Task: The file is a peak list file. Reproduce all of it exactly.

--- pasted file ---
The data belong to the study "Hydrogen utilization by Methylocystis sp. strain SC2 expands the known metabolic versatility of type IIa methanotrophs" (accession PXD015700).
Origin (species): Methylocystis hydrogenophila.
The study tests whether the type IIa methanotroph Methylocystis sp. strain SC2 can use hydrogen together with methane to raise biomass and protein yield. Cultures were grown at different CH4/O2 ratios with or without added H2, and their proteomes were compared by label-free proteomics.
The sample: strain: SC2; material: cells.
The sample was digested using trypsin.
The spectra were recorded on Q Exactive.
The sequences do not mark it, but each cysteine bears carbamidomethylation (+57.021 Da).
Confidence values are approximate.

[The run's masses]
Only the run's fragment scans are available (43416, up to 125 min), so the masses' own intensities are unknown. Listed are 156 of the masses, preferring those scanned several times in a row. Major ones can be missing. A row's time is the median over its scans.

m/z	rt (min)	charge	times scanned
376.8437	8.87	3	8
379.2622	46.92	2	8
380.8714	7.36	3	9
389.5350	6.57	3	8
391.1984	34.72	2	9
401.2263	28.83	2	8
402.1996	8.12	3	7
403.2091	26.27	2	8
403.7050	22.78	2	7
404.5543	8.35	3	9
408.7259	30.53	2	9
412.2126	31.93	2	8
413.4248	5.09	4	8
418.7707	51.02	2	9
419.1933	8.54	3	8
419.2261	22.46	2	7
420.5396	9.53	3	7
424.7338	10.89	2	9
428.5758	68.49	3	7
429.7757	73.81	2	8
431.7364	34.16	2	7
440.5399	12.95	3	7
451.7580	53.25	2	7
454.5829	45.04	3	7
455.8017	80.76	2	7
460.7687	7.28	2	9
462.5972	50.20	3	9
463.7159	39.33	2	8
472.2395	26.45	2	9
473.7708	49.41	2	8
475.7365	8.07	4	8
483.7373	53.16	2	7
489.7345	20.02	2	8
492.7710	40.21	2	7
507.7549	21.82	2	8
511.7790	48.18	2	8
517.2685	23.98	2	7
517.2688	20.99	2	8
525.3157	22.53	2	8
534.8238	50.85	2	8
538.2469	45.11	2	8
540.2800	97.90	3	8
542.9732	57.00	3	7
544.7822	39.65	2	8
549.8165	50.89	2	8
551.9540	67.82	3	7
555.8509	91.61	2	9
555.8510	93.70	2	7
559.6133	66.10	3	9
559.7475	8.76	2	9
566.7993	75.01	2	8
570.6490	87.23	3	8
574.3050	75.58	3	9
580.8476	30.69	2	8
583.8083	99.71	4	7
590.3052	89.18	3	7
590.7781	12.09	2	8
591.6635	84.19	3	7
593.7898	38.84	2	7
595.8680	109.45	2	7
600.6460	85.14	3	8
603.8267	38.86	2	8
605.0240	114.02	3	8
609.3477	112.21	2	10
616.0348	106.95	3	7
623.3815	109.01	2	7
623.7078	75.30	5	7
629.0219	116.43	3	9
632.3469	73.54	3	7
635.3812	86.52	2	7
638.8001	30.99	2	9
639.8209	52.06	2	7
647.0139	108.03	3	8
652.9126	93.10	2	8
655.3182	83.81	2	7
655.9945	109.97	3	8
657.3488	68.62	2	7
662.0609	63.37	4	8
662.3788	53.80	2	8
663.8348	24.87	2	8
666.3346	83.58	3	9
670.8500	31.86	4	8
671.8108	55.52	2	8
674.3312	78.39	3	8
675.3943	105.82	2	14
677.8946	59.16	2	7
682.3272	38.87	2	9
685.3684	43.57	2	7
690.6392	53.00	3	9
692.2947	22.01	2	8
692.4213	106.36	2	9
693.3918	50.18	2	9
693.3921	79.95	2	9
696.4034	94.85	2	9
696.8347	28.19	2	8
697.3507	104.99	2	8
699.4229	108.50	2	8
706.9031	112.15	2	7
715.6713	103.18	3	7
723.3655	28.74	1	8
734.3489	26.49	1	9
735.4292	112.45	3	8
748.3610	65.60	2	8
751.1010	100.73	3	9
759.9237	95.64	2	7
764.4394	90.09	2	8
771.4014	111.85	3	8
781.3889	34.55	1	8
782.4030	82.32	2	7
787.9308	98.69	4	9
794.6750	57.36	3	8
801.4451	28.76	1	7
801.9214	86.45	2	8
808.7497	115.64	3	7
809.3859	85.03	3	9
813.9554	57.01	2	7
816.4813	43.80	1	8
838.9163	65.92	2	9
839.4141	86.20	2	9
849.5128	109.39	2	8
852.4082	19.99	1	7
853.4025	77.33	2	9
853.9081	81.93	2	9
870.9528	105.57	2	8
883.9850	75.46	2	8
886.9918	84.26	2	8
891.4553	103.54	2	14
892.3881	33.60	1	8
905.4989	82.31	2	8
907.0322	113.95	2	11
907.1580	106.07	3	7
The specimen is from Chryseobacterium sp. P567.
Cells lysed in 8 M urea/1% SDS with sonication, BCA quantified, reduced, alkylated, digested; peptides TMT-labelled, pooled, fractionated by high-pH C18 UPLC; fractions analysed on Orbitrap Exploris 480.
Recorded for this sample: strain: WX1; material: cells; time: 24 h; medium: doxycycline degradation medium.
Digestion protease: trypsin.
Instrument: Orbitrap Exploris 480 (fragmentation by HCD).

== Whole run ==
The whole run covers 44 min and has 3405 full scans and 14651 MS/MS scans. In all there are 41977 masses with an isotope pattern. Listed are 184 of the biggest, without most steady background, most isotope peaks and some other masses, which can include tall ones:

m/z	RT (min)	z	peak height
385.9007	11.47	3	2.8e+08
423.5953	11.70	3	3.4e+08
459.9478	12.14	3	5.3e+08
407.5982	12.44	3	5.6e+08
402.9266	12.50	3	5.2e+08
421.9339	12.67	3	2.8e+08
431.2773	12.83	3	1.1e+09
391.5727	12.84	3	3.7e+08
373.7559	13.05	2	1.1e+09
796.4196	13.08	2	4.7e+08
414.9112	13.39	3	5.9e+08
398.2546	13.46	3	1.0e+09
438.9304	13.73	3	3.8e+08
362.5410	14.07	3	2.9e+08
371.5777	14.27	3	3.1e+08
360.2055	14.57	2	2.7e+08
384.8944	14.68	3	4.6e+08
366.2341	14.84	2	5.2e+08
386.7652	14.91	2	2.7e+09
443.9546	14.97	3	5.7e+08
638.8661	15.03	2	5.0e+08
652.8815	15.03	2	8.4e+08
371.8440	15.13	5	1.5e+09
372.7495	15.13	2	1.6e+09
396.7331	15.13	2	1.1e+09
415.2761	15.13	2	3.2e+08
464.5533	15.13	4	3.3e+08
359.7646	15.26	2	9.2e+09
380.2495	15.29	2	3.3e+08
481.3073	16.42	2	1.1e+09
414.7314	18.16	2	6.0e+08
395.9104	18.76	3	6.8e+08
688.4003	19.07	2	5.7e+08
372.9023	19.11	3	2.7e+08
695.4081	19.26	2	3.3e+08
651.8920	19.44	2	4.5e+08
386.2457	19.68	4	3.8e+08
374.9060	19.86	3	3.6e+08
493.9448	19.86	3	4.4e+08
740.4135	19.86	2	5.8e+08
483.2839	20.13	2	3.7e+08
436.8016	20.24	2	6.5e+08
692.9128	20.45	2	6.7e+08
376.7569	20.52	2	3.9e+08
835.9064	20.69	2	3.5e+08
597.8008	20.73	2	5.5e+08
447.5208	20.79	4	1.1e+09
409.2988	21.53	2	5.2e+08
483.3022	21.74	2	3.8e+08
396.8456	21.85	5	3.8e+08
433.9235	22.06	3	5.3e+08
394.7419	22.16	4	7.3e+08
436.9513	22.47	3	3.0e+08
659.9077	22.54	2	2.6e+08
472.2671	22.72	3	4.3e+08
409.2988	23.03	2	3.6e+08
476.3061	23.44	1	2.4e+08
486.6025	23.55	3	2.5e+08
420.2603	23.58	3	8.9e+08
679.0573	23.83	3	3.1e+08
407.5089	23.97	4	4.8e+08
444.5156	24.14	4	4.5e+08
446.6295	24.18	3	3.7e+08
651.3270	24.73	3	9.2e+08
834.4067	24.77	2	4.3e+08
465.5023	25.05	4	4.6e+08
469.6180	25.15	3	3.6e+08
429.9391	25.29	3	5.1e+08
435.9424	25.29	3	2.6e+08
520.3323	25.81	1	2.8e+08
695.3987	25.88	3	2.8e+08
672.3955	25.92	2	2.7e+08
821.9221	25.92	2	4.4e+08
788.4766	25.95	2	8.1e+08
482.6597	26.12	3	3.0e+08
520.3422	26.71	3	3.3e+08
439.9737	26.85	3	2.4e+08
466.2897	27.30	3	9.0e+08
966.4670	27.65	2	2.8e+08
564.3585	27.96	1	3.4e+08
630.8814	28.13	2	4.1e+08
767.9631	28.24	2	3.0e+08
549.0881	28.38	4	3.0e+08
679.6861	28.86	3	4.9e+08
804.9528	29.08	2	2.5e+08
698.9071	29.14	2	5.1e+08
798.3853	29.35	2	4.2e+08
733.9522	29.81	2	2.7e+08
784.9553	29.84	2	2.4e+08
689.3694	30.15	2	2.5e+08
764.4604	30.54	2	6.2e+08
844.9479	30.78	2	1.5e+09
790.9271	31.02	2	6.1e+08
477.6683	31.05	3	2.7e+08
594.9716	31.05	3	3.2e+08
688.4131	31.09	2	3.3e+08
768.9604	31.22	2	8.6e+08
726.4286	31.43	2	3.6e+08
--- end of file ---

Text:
The data belong to the study "Hydrogen utilization by Methylocystis sp. strain SC2 expands the known metabolic versatility of type IIa methanotrophs" (accession PXD015700).
Origin (species): Methylocystis hydrogenophila.
The study tests whether the type IIa methanotroph Methylocystis sp. strain SC2 can use hydrogen together with methane to raise biomass and protein yield. Cultures were grown at different CH4/O2 ratios with or without added H2, and their proteomes were compared by label-free proteomics.
The sample: strain: SC2; material: cells.
The sample was digested using trypsin.
The spectra were recorded on Q Exactive.
The sequences do not mark it, but each cysteine bears carbamidomethylation (+57.021 Da).
Confidence values are approximate.

[The run's masses]
Only the run's fragment scans are available (43416, up to 125 min), so the masses' own intensities are unknown. Listed are 156 of the masses, preferring those scanned several times in a row. Major ones can be missing. A row's time is the median over its scans.

m/z	rt (min)	charge	times scanned
376.8437	8.87	3	8
379.2622	46.92	2	8
380.8714	7.36	3	9
389.5350	6.57	3	8
391.1984	34.72	2	9
401.2263	28.83	2	8
402.1996	8.12	3	7
403.2091	26.27	2	8
403.7050	22.78	2	7
404.5543	8.35	3	9
408.7259	30.53	2	9
412.2126	31.93	2	8
413.4248	5.09	4	8
418.7707	51.02	2	9
419.1933	8.54	3	8
419.2261	22.46	2	7
420.5396	9.53	3	7
424.7338	10.89	2	9
428.5758	68.49	3	7
429.7757	73.81	2	8
431.7364	34.16	2	7
440.5399	12.95	3	7
451.7580	53.25	2	7
454.5829	45.04	3	7
455.8017	80.76	2	7
460.7687	7.28	2	9
462.5972	50.20	3	9
463.7159	39.33	2	8
472.2395	26.45	2	9
473.7708	49.41	2	8
475.7365	8.07	4	8
483.7373	53.16	2	7
489.7345	20.02	2	8
492.7710	40.21	2	7
507.7549	21.82	2	8
511.7790	48.18	2	8
517.2685	23.98	2	7
517.2688	20.99	2	8
525.3157	22.53	2	8
534.8238	50.85	2	8
538.2469	45.11	2	8
540.2800	97.90	3	8
542.9732	57.00	3	7
544.7822	39.65	2	8
549.8165	50.89	2	8
551.9540	67.82	3	7
555.8509	91.61	2	9
555.8510	93.70	2	7
559.6133	66.10	3	9
559.7475	8.76	2	9
566.7993	75.01	2	8
570.6490	87.23	3	8
574.3050	75.58	3	9
580.8476	30.69	2	8
583.8083	99.71	4	7
590.3052	89.18	3	7
590.7781	12.09	2	8
591.6635	84.19	3	7
593.7898	38.84	2	7
595.8680	109.45	2	7
600.6460	85.14	3	8
603.8267	38.86	2	8
605.0240	114.02	3	8
609.3477	112.21	2	10
616.0348	106.95	3	7
623.3815	109.01	2	7
623.7078	75.30	5	7
629.0219	116.43	3	9
632.3469	73.54	3	7
635.3812	86.52	2	7
638.8001	30.99	2	9
639.8209	52.06	2	7
647.0139	108.03	3	8
652.9126	93.10	2	8
655.3182	83.81	2	7
655.9945	109.97	3	8
657.3488	68.62	2	7
662.0609	63.37	4	8
662.3788	53.80	2	8
663.8348	24.87	2	8
666.3346	83.58	3	9
670.8500	31.86	4	8
671.8108	55.52	2	8
674.3312	78.39	3	8
675.3943	105.82	2	14
677.8946	59.16	2	7
682.3272	38.87	2	9
685.3684	43.57	2	7
690.6392	53.00	3	9
692.2947	22.01	2	8
692.4213	106.36	2	9
693.3918	50.18	2	9
693.3921	79.95	2	9
696.4034	94.85	2	9
696.8347	28.19	2	8
697.3507	104.99	2	8
699.4229	108.50	2	8
706.9031	112.15	2	7
715.6713	103.18	3	7
723.3655	28.74	1	8
734.3489	26.49	1	9
735.4292	112.45	3	8
748.3610	65.60	2	8
751.1010	100.73	3	9
759.9237	95.64	2	7
764.4394	90.09	2	8
771.4014	111.85	3	8
781.3889	34.55	1	8
782.4030	82.32	2	7
787.9308	98.69	4	9
794.6750	57.36	3	8
801.4451	28.76	1	7
801.9214	86.45	2	8
808.7497	115.64	3	7
809.3859	85.03	3	9
813.9554	57.01	2	7
816.4813	43.80	1	8
838.9163	65.92	2	9
839.4141	86.20	2	9
849.5128	109.39	2	8
852.4082	19.99	1	7
853.4025	77.33	2	9
853.9081	81.93	2	9
870.9528	105.57	2	8
883.9850	75.46	2	8
886.9918	84.26	2	8
891.4553	103.54	2	14
892.3881	33.60	1	8
905.4989	82.31	2	8
907.0322	113.95	2	11
907.1580	106.07	3	7
The specimen is from Chryseobacterium sp. P567.
Cells lysed in 8 M urea/1% SDS with sonication, BCA quantified, reduced, alkylated, digested; peptides TMT-labelled, pooled, fractionated by high-pH C18 UPLC; fractions analysed on Orbitrap Exploris 480.
Recorded for this sample: strain: WX1; material: cells; time: 24 h; medium: doxycycline degradation medium.
Digestion protease: trypsin.
Instrument: Orbitrap Exploris 480 (fragmentation by HCD).

== Whole run ==
The whole run covers 44 min and has 3405 full scans and 14651 MS/MS scans. In all there are 41977 masses with an isotope pattern. Listed are 184 of the biggest, without most steady background, most isotope peaks and some other masses, which can include tall ones:

m/z	RT (min)	z	peak height
385.9007	11.47	3	2.8e+08
423.5953	11.70	3	3.4e+08
459.9478	12.14	3	5.3e+08
407.5982	12.44	3	5.6e+08
402.9266	12.50	3	5.2e+08
421.9339	12.67	3	2.8e+08
431.2773	12.83	3	1.1e+09
391.5727	12.84	3	3.7e+08
373.7559	13.05	2	1.1e+09
796.4196	13.08	2	4.7e+08
414.9112	13.39	3	5.9e+08
398.2546	13.46	3	1.0e+09
438.9304	13.73	3	3.8e+08
362.5410	14.07	3	2.9e+08
371.5777	14.27	3	3.1e+08
360.2055	14.57	2	2.7e+08
384.8944	14.68	3	4.6e+08
366.2341	14.84	2	5.2e+08
386.7652	14.91	2	2.7e+09
443.9546	14.97	3	5.7e+08
638.8661	15.03	2	5.0e+08
652.8815	15.03	2	8.4e+08
371.8440	15.13	5	1.5e+09
372.7495	15.13	2	1.6e+09
396.7331	15.13	2	1.1e+09
415.2761	15.13	2	3.2e+08
464.5533	15.13	4	3.3e+08
359.7646	15.26	2	9.2e+09
380.2495	15.29	2	3.3e+08
481.3073	16.42	2	1.1e+09
414.7314	18.16	2	6.0e+08
395.9104	18.76	3	6.8e+08
688.4003	19.07	2	5.7e+08
372.9023	19.11	3	2.7e+08
695.4081	19.26	2	3.3e+08
651.8920	19.44	2	4.5e+08
386.2457	19.68	4	3.8e+08
374.9060	19.86	3	3.6e+08
493.9448	19.86	3	4.4e+08
740.4135	19.86	2	5.8e+08
483.2839	20.13	2	3.7e+08
436.8016	20.24	2	6.5e+08
692.9128	20.45	2	6.7e+08
376.7569	20.52	2	3.9e+08
835.9064	20.69	2	3.5e+08
597.8008	20.73	2	5.5e+08
447.5208	20.79	4	1.1e+09
409.2988	21.53	2	5.2e+08
483.3022	21.74	2	3.8e+08
396.8456	21.85	5	3.8e+08
433.9235	22.06	3	5.3e+08
394.7419	22.16	4	7.3e+08
436.9513	22.47	3	3.0e+08
659.9077	22.54	2	2.6e+08
472.2671	22.72	3	4.3e+08
409.2988	23.03	2	3.6e+08
476.3061	23.44	1	2.4e+08
486.6025	23.55	3	2.5e+08
420.2603	23.58	3	8.9e+08
679.0573	23.83	3	3.1e+08
407.5089	23.97	4	4.8e+08
444.5156	24.14	4	4.5e+08
446.6295	24.18	3	3.7e+08
651.3270	24.73	3	9.2e+08
834.4067	24.77	2	4.3e+08
465.5023	25.05	4	4.6e+08
469.6180	25.15	3	3.6e+08
429.9391	25.29	3	5.1e+08
435.9424	25.29	3	2.6e+08
520.3323	25.81	1	2.8e+08
695.3987	25.88	3	2.8e+08
672.3955	25.92	2	2.7e+08
821.9221	25.92	2	4.4e+08
788.4766	25.95	2	8.1e+08
482.6597	26.12	3	3.0e+08
520.3422	26.71	3	3.3e+08
439.9737	26.85	3	2.4e+08
466.2897	27.30	3	9.0e+08
966.4670	27.65	2	2.8e+08
564.3585	27.96	1	3.4e+08
630.8814	28.13	2	4.1e+08
767.9631	28.24	2	3.0e+08
549.0881	28.38	4	3.0e+08
679.6861	28.86	3	4.9e+08
804.9528	29.08	2	2.5e+08
698.9071	29.14	2	5.1e+08
798.3853	29.35	2	4.2e+08
733.9522	29.81	2	2.7e+08
784.9553	29.84	2	2.4e+08
689.3694	30.15	2	2.5e+08
764.4604	30.54	2	6.2e+08
844.9479	30.78	2	1.5e+09
790.9271	31.02	2	6.1e+08
477.6683	31.05	3	2.7e+08
594.9716	31.05	3	3.2e+08
688.4131	31.09	2	3.3e+08
768.9604	31.22	2	8.6e+08
726.4286	31.43	2	3.6e+08